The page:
To sum up, I have made two points in this debate. The philosophical reasons: it’s the right thing to do, to curtail liberty somewhat, sometimes, to promote equality. This is one of those cases. I have offered practical reasons for proposing the motion as well. Through the increased visibility of female role models, more girls will play sport and enjoy the benefits. These benefits will radiate out to society as a whole. I urge you to propose. Thank-you.

The query of the quota

Female quotas are a controversial issue worldwide. The idea is simple, enforce laws stating what minimum percentage of a political party, board, committee etc must be formed of women. This ensures that more women are employed or elected to roles of superiority. Well, that’s the idea. But does it work in real-life?

The benefits are obvious. It is essentially a way to force groups to become more balanced in their representations of the two sexes. Therefore, women are not so likely to lose the chance of promotion just because someone doesn’t want women at the top. It is a practical way of empowering women and promoting equality in an organisation.

Unfortunately, there is a downside. If this kind of policy is adopted widely, there are problems that could occur. For example, a woman could be promoted who is not as fit for the job as a man who also wants it is, but there is pressure on the group to meet their quota and so she is promoted.

It does depend on what organisation the quotas are applied to and in what country. Quotas have been suggested for political parties, the media industry, executive boards and sports committees. The success of the policy depends on the nature of the organisation, but I think it also depends on what country is is used in and the culture of that country.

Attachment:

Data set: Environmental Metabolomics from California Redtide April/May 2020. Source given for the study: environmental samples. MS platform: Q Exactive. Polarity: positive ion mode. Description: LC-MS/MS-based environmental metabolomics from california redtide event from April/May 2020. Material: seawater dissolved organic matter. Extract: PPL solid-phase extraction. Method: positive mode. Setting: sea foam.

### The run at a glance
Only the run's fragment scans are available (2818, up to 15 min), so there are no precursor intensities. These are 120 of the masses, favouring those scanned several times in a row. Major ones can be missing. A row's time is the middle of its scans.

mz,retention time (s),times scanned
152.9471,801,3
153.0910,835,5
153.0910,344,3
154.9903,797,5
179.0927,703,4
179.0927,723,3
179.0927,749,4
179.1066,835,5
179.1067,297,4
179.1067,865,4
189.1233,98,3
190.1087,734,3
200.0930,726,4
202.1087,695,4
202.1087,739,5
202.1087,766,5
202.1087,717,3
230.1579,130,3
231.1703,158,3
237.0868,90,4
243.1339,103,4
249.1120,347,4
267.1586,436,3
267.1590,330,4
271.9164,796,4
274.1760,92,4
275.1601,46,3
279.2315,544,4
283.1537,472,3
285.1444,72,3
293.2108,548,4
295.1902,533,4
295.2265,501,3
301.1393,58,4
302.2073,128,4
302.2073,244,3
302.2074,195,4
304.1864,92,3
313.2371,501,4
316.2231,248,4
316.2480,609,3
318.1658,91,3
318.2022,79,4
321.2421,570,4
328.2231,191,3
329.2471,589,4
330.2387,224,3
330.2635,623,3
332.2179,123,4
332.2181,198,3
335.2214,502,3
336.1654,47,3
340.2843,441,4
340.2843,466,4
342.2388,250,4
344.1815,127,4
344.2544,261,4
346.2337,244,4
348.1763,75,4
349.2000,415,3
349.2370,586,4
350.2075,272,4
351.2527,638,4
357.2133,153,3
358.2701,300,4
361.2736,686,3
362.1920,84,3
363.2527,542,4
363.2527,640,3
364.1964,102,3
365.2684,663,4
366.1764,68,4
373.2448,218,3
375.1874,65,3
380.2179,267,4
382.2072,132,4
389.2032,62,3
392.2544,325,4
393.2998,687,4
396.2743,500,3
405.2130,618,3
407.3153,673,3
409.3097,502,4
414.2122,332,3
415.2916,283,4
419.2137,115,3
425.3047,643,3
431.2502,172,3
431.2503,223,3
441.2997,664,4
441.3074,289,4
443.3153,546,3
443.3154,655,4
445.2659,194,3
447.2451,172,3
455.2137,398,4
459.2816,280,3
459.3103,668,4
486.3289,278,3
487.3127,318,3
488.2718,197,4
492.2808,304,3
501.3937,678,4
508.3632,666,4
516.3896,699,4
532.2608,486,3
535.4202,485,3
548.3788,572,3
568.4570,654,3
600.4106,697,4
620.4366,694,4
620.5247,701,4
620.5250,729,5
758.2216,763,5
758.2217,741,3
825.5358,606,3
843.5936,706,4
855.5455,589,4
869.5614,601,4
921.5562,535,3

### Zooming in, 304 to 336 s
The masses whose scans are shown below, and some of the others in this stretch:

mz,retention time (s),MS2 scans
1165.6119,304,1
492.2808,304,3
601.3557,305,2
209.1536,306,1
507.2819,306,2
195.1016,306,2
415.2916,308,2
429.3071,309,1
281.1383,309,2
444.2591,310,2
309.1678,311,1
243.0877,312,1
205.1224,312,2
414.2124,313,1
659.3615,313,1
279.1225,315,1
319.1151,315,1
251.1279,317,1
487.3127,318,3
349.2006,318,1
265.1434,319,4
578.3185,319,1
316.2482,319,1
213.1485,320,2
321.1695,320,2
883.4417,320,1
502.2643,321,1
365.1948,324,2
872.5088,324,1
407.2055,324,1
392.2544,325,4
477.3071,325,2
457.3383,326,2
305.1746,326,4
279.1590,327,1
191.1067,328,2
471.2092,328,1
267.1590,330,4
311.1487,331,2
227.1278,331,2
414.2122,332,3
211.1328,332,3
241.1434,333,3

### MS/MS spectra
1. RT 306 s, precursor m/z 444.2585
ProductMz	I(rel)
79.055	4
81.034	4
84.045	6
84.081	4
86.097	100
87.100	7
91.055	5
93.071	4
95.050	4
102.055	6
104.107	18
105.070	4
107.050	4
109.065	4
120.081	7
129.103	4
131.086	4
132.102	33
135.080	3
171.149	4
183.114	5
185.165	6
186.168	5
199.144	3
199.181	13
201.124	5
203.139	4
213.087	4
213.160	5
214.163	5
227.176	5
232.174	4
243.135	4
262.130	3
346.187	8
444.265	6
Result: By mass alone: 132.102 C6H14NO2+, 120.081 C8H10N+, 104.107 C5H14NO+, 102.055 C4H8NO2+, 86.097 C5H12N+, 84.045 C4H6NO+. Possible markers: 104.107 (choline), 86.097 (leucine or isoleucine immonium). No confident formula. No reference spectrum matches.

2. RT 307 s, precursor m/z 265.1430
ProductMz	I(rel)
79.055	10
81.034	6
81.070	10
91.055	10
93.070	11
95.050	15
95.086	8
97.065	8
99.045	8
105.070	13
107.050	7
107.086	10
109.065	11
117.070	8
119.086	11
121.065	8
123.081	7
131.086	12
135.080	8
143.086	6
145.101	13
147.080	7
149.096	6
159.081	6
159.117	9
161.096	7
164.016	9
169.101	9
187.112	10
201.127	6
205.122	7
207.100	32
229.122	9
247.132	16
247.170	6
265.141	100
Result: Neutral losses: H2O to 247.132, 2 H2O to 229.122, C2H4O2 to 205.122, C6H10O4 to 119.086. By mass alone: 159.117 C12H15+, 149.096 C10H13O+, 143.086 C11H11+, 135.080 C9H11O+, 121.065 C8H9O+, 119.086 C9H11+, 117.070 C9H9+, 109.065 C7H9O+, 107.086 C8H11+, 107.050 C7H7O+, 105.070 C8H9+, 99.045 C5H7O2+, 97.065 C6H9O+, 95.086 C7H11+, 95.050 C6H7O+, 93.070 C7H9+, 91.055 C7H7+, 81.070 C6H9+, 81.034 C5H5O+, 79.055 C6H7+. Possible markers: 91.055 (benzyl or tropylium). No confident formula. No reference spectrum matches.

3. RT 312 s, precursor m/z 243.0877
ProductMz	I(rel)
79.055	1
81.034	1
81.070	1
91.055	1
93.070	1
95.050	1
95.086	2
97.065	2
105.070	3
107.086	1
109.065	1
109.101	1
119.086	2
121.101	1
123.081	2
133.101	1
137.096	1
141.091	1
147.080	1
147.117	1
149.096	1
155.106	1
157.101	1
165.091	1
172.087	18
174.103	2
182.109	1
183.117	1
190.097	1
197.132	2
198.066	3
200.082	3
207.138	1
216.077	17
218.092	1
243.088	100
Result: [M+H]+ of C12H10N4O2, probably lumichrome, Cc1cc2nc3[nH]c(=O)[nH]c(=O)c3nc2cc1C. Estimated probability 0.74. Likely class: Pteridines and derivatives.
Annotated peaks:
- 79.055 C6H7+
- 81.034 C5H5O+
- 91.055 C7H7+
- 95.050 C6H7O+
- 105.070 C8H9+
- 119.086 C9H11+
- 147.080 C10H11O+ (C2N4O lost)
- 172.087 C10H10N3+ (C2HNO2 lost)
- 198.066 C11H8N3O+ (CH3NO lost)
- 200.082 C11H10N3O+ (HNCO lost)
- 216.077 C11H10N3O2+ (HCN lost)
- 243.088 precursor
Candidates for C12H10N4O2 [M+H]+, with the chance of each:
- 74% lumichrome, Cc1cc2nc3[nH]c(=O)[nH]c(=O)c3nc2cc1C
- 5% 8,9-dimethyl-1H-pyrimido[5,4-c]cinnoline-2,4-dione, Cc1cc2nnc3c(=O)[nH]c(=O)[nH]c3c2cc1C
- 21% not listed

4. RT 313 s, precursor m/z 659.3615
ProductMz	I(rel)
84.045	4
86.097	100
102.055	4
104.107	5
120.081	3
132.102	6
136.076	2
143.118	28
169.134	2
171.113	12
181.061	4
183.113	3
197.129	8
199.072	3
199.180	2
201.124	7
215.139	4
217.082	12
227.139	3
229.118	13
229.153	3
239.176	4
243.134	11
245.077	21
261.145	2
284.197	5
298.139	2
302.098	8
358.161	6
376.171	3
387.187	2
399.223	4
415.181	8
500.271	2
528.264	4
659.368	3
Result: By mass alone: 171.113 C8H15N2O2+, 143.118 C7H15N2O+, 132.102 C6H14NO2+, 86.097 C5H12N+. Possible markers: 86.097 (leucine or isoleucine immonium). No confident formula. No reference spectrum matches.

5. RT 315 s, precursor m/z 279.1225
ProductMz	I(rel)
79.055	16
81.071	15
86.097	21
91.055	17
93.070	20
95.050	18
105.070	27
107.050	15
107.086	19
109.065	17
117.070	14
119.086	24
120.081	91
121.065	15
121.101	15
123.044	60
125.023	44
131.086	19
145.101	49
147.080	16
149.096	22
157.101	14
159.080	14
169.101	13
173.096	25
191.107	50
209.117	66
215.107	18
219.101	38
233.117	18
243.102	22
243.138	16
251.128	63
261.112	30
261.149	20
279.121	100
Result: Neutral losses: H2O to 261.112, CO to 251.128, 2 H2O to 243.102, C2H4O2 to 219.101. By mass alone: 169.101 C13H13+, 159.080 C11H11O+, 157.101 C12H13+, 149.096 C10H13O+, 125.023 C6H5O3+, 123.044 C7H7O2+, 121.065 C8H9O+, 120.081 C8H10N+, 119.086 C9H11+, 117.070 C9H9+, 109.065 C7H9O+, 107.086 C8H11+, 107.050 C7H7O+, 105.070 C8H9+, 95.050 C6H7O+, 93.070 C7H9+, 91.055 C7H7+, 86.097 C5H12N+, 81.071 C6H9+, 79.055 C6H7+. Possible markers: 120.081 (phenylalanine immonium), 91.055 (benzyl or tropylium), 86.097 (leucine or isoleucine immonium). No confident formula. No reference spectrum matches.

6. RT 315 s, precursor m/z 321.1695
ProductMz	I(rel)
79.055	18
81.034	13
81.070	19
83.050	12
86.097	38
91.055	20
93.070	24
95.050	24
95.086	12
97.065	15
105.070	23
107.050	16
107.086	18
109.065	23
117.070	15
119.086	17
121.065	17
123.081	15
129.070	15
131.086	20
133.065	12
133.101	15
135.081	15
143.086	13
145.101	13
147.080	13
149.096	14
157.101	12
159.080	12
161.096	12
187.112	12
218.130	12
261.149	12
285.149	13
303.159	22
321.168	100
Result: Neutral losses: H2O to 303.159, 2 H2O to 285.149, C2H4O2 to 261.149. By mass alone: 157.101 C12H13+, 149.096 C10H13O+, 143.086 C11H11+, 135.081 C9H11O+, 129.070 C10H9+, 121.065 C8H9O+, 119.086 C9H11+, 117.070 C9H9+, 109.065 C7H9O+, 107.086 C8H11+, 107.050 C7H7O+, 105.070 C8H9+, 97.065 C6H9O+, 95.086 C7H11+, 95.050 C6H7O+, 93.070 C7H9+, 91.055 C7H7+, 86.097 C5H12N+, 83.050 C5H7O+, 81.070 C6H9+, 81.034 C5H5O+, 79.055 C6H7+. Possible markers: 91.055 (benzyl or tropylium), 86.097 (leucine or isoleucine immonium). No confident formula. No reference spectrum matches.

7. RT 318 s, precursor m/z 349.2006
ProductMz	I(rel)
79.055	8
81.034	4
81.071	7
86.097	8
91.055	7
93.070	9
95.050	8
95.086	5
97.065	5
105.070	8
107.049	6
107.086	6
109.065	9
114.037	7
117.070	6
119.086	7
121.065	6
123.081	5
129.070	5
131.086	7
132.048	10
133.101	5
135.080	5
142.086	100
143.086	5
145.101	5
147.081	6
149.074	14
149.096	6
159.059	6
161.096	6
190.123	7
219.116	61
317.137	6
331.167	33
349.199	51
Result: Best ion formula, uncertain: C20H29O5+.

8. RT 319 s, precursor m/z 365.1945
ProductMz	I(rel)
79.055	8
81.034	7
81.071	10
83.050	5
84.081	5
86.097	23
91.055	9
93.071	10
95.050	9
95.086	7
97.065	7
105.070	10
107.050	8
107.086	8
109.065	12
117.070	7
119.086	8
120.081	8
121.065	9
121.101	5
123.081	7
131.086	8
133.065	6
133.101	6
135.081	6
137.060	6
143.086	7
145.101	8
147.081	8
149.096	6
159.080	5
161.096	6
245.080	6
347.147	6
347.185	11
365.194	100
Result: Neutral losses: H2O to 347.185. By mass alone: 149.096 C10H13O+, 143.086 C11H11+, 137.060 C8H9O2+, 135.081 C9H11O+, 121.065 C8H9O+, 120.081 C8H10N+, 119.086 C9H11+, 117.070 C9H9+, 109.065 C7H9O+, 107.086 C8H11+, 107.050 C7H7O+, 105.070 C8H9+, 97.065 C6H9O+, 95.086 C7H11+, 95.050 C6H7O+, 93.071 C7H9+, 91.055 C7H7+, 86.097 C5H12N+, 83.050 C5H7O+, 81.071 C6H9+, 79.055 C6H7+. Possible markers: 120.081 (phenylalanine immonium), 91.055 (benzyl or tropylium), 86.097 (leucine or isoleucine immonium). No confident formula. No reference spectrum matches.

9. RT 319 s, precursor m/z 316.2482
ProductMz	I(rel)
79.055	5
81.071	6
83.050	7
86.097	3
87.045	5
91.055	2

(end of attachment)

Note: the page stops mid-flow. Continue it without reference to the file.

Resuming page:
An excellent example of the use of quotas is in the Rwandan government. There, women hold 64% of the seats in government. In Rwanda, 24 seats are reserved for women but last year (2013) more than double this number were elected. Another law in Rwanda states that any ”decision making organisation” has to have at least 30% women on it. This seems to be an example of the quotas merely encouraging and facilitating the opinion of the people that more women are wanted in higher positions.

However, there is still a lot of evidence against the quotas. Personally, I have mixed feelings about quotas being imposed. I think that there is another way of achieving the same effect. If there was an even stronger push worldwide for better education and opportunities for women then there would be more women qualified to hold senior positions in various organisations. Thus, there would be more women suitable for promotion without any fear of them being favoured in an attempt to reach quotas. However, this is a long-term goal and does not fit in with the common desire for ‘change now’. While this would not get over the issue that there will always be some people unwilling to change their opinions about women, in a fair organisation this should do the trick.

As I said previously, quotas are a controversial issue worldwide with many people strongly condemning their use. On the other hand, there are people who held that opinion until they were presented with evidence that quotas do seem to work. There are many arguments for and against the issue but in the end it all revolves on one point, are quotas a fair way for women to reach senior positions?  Well, as the comment box says, any thoughts?